Best Audio Interface for FL Studio
Buying an audio interface for FL Studio can be a daunting task for beginners in the field of audio. There are countless technical terms, specifications, and most importantly for us, compatibility issues that we need to be aware of before making a purchase. In this buying guide, we’ll run through the top 3 choices first. Then we’ll talk about audio interfaces and what qualities you’ll find in the best audio interface for FL Studio. Finally, we’ll go through the full list based on this criteria. Let’s get started!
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Last Updated: March 28th, 2020
In a Hurry? Here’s Our Top 3
5 of the Best Audio Interfaces for FL Studio
PreSonus AudioBox USB 96
Focusrite Scarlett Solo (3rd Gen)
Behringer U-Phoria UMC204HD
How to Find the Best Audio Interface for FL Studio
It’s important to know what to look for when searching for an audio interface, especially if you’re new to music production. We’re going to look at all of important things to consider about audio interfaces such as DAW compatibility, bit depth, sample rate, and I/O considerations.
Bit depth is a term that confuses many beginners. When we record a live voice through our audio interface, the interface is converting a continuous analog waveform into 0s and 1s that FL Studio can understand. Basically, bit depth is a metric that tells us how accurate the conversion from analog to digital will be for any given interface.
The sampling process records points at a set time interval determined by the sample rate. Each point is an approximation of what level the analog signal was at the time the sample was taken. The accuracy of this estimation is directly tied to the bit depth. A higher bit depth means a more accurate conversion. For pro audio, 24 bits is the standard.
Sample rate is how often samples are being taken when we’re recording. The more samples we take, the more accurate the conversion. Some sample rates can be as high as 192 kHz, meaning 192,000 samples are taken per second. It’s important to note, however, that higher sample rate is only better up until a certain point.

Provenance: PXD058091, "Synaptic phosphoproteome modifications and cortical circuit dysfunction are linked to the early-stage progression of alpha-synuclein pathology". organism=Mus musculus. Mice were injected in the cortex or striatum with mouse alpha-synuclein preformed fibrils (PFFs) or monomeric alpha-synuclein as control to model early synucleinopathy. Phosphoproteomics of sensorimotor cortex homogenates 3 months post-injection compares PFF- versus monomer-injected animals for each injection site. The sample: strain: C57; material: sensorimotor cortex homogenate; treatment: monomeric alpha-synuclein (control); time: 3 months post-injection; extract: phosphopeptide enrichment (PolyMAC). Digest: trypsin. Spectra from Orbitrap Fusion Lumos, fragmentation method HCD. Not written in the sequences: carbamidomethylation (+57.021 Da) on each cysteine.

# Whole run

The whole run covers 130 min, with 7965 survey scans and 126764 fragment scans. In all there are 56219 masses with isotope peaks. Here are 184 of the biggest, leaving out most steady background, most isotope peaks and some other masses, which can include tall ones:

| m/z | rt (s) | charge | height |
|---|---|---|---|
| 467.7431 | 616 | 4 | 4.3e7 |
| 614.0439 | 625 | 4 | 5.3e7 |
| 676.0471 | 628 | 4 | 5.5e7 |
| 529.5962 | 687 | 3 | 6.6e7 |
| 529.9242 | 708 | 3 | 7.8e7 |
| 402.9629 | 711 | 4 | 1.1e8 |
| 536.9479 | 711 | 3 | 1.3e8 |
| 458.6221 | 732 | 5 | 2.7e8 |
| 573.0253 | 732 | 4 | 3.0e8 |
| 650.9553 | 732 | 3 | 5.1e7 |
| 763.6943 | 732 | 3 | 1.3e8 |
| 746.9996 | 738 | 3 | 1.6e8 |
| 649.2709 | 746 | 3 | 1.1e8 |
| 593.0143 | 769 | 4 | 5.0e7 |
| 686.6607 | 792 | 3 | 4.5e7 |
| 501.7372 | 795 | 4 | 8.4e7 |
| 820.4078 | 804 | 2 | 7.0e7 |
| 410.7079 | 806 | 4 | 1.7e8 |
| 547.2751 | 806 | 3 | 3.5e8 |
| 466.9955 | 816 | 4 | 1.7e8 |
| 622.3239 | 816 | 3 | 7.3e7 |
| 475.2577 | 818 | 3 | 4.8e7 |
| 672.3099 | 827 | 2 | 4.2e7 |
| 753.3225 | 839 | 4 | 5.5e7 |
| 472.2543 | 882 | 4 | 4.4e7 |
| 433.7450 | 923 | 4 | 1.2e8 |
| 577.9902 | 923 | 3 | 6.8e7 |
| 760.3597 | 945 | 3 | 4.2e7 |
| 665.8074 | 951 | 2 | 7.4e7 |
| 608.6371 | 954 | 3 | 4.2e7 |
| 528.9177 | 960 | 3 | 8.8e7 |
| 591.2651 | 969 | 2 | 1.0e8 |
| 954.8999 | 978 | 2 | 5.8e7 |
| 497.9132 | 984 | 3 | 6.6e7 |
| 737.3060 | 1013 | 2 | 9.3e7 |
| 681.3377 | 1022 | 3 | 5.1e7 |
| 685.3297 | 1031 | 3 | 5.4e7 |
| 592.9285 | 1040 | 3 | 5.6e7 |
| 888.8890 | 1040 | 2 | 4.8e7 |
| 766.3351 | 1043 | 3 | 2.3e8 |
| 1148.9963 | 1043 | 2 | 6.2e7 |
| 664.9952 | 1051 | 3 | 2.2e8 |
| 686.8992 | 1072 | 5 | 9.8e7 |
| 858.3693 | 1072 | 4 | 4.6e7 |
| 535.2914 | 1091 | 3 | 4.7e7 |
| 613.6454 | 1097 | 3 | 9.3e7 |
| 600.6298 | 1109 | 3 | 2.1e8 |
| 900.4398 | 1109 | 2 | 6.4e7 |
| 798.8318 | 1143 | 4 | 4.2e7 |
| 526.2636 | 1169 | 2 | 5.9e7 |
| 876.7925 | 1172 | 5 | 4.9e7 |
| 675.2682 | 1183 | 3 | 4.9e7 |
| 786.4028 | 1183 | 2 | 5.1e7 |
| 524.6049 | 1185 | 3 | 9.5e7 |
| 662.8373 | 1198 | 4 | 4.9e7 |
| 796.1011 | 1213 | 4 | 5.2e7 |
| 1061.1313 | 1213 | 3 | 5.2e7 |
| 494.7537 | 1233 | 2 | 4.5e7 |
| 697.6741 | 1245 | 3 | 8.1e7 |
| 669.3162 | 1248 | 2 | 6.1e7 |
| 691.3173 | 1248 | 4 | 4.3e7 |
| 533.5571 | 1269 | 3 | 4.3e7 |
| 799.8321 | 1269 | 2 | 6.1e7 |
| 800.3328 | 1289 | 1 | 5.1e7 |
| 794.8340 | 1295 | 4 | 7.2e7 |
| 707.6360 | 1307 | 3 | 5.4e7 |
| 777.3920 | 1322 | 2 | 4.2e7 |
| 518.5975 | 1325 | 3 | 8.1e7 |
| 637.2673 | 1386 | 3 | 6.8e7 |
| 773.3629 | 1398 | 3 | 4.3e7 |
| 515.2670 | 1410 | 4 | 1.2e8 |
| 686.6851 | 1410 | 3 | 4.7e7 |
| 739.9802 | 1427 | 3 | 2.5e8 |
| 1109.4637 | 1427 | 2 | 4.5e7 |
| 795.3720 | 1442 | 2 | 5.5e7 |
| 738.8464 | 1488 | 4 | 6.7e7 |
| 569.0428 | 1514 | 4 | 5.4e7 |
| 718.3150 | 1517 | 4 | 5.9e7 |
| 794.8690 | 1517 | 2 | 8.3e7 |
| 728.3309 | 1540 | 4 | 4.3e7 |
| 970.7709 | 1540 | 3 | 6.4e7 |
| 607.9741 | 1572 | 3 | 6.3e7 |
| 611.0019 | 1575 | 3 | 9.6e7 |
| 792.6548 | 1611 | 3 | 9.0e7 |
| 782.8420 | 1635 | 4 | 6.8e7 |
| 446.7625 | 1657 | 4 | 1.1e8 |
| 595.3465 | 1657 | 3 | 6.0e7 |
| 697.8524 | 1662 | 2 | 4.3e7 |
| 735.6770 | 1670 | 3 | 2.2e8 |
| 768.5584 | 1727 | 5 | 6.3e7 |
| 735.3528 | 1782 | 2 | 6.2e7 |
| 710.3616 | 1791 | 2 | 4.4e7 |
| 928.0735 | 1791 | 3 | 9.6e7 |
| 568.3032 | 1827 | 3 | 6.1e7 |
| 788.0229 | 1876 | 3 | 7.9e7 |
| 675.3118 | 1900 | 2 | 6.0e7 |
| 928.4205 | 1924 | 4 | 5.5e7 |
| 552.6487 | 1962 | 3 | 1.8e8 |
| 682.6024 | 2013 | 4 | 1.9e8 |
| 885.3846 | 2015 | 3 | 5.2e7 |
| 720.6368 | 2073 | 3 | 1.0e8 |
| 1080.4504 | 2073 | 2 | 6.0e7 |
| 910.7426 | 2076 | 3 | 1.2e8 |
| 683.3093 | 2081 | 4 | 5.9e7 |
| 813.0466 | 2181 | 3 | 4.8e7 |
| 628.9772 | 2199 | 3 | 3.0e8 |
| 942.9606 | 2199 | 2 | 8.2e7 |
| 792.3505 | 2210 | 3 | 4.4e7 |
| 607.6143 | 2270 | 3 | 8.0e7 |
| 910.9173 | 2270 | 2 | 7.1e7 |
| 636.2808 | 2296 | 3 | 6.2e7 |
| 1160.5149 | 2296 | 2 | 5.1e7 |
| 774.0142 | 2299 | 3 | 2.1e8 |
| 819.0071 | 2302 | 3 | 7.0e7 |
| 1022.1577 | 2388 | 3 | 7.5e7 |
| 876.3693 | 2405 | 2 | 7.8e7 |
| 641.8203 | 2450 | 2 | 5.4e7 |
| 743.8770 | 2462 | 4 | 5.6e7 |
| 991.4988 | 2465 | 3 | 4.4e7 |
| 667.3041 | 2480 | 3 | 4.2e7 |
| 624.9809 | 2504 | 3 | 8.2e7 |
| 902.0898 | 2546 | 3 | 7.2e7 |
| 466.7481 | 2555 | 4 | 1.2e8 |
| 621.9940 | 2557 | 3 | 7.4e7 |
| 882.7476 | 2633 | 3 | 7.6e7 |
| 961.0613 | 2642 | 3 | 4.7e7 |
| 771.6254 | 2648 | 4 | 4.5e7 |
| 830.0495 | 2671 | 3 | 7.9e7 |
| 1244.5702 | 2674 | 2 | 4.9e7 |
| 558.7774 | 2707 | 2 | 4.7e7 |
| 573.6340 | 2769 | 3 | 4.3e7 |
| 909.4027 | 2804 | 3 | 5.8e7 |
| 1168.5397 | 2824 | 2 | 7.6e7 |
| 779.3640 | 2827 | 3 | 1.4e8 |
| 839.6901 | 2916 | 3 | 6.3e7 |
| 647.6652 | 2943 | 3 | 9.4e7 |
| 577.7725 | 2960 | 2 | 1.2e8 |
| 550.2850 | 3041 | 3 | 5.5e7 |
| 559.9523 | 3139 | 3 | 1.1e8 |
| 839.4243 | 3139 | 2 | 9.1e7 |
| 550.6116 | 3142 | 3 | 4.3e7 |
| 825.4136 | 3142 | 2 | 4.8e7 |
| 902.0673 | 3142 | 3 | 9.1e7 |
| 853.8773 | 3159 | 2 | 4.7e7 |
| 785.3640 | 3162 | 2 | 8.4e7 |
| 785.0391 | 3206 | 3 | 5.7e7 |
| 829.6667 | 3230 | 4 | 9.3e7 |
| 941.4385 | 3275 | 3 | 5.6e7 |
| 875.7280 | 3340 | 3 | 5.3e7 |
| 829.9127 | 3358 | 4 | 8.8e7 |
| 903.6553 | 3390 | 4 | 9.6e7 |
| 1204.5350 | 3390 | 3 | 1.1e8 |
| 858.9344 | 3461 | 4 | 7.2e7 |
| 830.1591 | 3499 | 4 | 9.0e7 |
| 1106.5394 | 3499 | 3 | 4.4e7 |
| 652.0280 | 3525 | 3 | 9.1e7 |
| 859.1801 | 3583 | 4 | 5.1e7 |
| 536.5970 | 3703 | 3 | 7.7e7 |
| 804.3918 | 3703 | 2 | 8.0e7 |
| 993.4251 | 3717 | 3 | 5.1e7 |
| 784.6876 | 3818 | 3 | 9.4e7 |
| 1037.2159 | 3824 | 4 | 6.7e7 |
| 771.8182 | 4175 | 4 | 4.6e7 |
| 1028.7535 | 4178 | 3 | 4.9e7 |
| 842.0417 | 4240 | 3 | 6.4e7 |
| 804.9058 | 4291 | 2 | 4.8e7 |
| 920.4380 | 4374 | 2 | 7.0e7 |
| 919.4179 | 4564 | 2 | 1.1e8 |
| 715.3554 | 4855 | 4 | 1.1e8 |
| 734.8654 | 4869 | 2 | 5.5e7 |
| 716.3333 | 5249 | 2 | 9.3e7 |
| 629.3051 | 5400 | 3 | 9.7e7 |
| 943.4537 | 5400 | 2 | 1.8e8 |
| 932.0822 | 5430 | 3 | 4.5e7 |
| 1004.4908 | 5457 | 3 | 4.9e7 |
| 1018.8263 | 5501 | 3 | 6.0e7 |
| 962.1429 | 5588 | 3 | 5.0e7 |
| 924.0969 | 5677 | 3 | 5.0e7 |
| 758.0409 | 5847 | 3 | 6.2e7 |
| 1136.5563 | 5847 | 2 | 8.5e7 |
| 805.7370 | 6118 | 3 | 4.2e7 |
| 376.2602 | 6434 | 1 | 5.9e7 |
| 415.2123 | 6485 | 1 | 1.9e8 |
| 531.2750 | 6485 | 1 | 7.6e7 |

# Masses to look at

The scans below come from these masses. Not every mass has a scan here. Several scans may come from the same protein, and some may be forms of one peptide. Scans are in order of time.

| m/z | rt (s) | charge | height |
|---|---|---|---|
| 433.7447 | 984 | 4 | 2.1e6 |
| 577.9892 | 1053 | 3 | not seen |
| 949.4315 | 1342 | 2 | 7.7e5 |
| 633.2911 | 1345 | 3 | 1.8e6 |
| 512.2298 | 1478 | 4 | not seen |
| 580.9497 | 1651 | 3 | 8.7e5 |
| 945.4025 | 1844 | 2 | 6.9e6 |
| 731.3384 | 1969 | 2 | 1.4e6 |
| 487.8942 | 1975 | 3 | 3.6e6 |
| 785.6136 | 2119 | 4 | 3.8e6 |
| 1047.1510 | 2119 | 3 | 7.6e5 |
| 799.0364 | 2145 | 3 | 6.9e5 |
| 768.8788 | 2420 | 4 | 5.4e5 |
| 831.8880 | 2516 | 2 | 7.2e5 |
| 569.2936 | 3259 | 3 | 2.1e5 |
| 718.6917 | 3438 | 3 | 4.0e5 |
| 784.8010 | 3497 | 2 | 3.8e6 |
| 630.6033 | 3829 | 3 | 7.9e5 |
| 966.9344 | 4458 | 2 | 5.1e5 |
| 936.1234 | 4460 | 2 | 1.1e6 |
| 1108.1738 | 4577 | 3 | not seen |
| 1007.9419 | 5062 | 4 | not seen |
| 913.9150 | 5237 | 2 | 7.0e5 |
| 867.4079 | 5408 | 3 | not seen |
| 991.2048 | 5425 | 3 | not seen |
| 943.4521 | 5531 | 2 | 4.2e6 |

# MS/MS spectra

The Nyquist-Shannon Sampling Theorem states that, to accurately represent a sampled audio signal, the sample rate must be greater than twice the maximum frequency present in the sampled waveform. Since audio frequencies only go up to roughly 20 kHz, this means we really only need a 40 kHz sample rate to sample audio with complete accuracy. For this reason, the standard sample rate for consumer audio is 44.1 kHz. Of course, there is always debate on whether or not higher sample rates actually make a difference. It’s hard to say.
Next, let’s talk I/O. I/O stands for input/output, and your I/O needs are going to vary depending on what you’re trying to do in FL Studio. There are many different types of I/O, but for our purposes, we’ll cover the three most common ones you’ll see:
- XLR – This is the I/O used to connect your interface to a microphone. XLR cables bridge the gap between your mic and your interface. XLR can be an input or an output
- TS/TRS – this is the I/O usually used to connect instruments or studio monitors to your audio interface. TS and TRS cables are commonly called quarter inch cables (1/4″ cable).
- Headphone – Headphone outputs usually falls under the 1/4″ TRS category, but the main difference here is that headphone jacks are output only.
Before you buy an audio interface, make sure to keep track of how much I/O you’ll need, and which types. If you’re going to be recording multiple instruments or voices at once, obviously you will need to choose an interface with higher I/O count.
Best Audio Interface for FL Studio: Wrap Up
FL Studio is a great DAW for both beginners and pros. If you’re getting your first audio interface to use with FL Studio, the overflow of information and technical data can be confusing to navigate. We’re here to help!
Let’s wrap up what we learned here and what to look for:
- Bit depth – Also called resolution. This is the accuracy of the conversion from analog to digital. Look for at least 24-bit resolution for a professional level of quality.
- Sample rate – This is how many samples are take per second when doing recording work. We should shoot for at least 44.1 kHz. However, many modern interfaces will exceed that. Whether or not higher sample rate actually makes a difference is up for debate.
- I/O needs– Be sure to consider your specific situational needs. What’ll you be using your interface for? Will you need 1 input? Or 2? Or maybe even 4?
That’s it! We hope this guide helps you make the best choice for your FL Studio audio interface. Leave a comment below and let us know which one you get!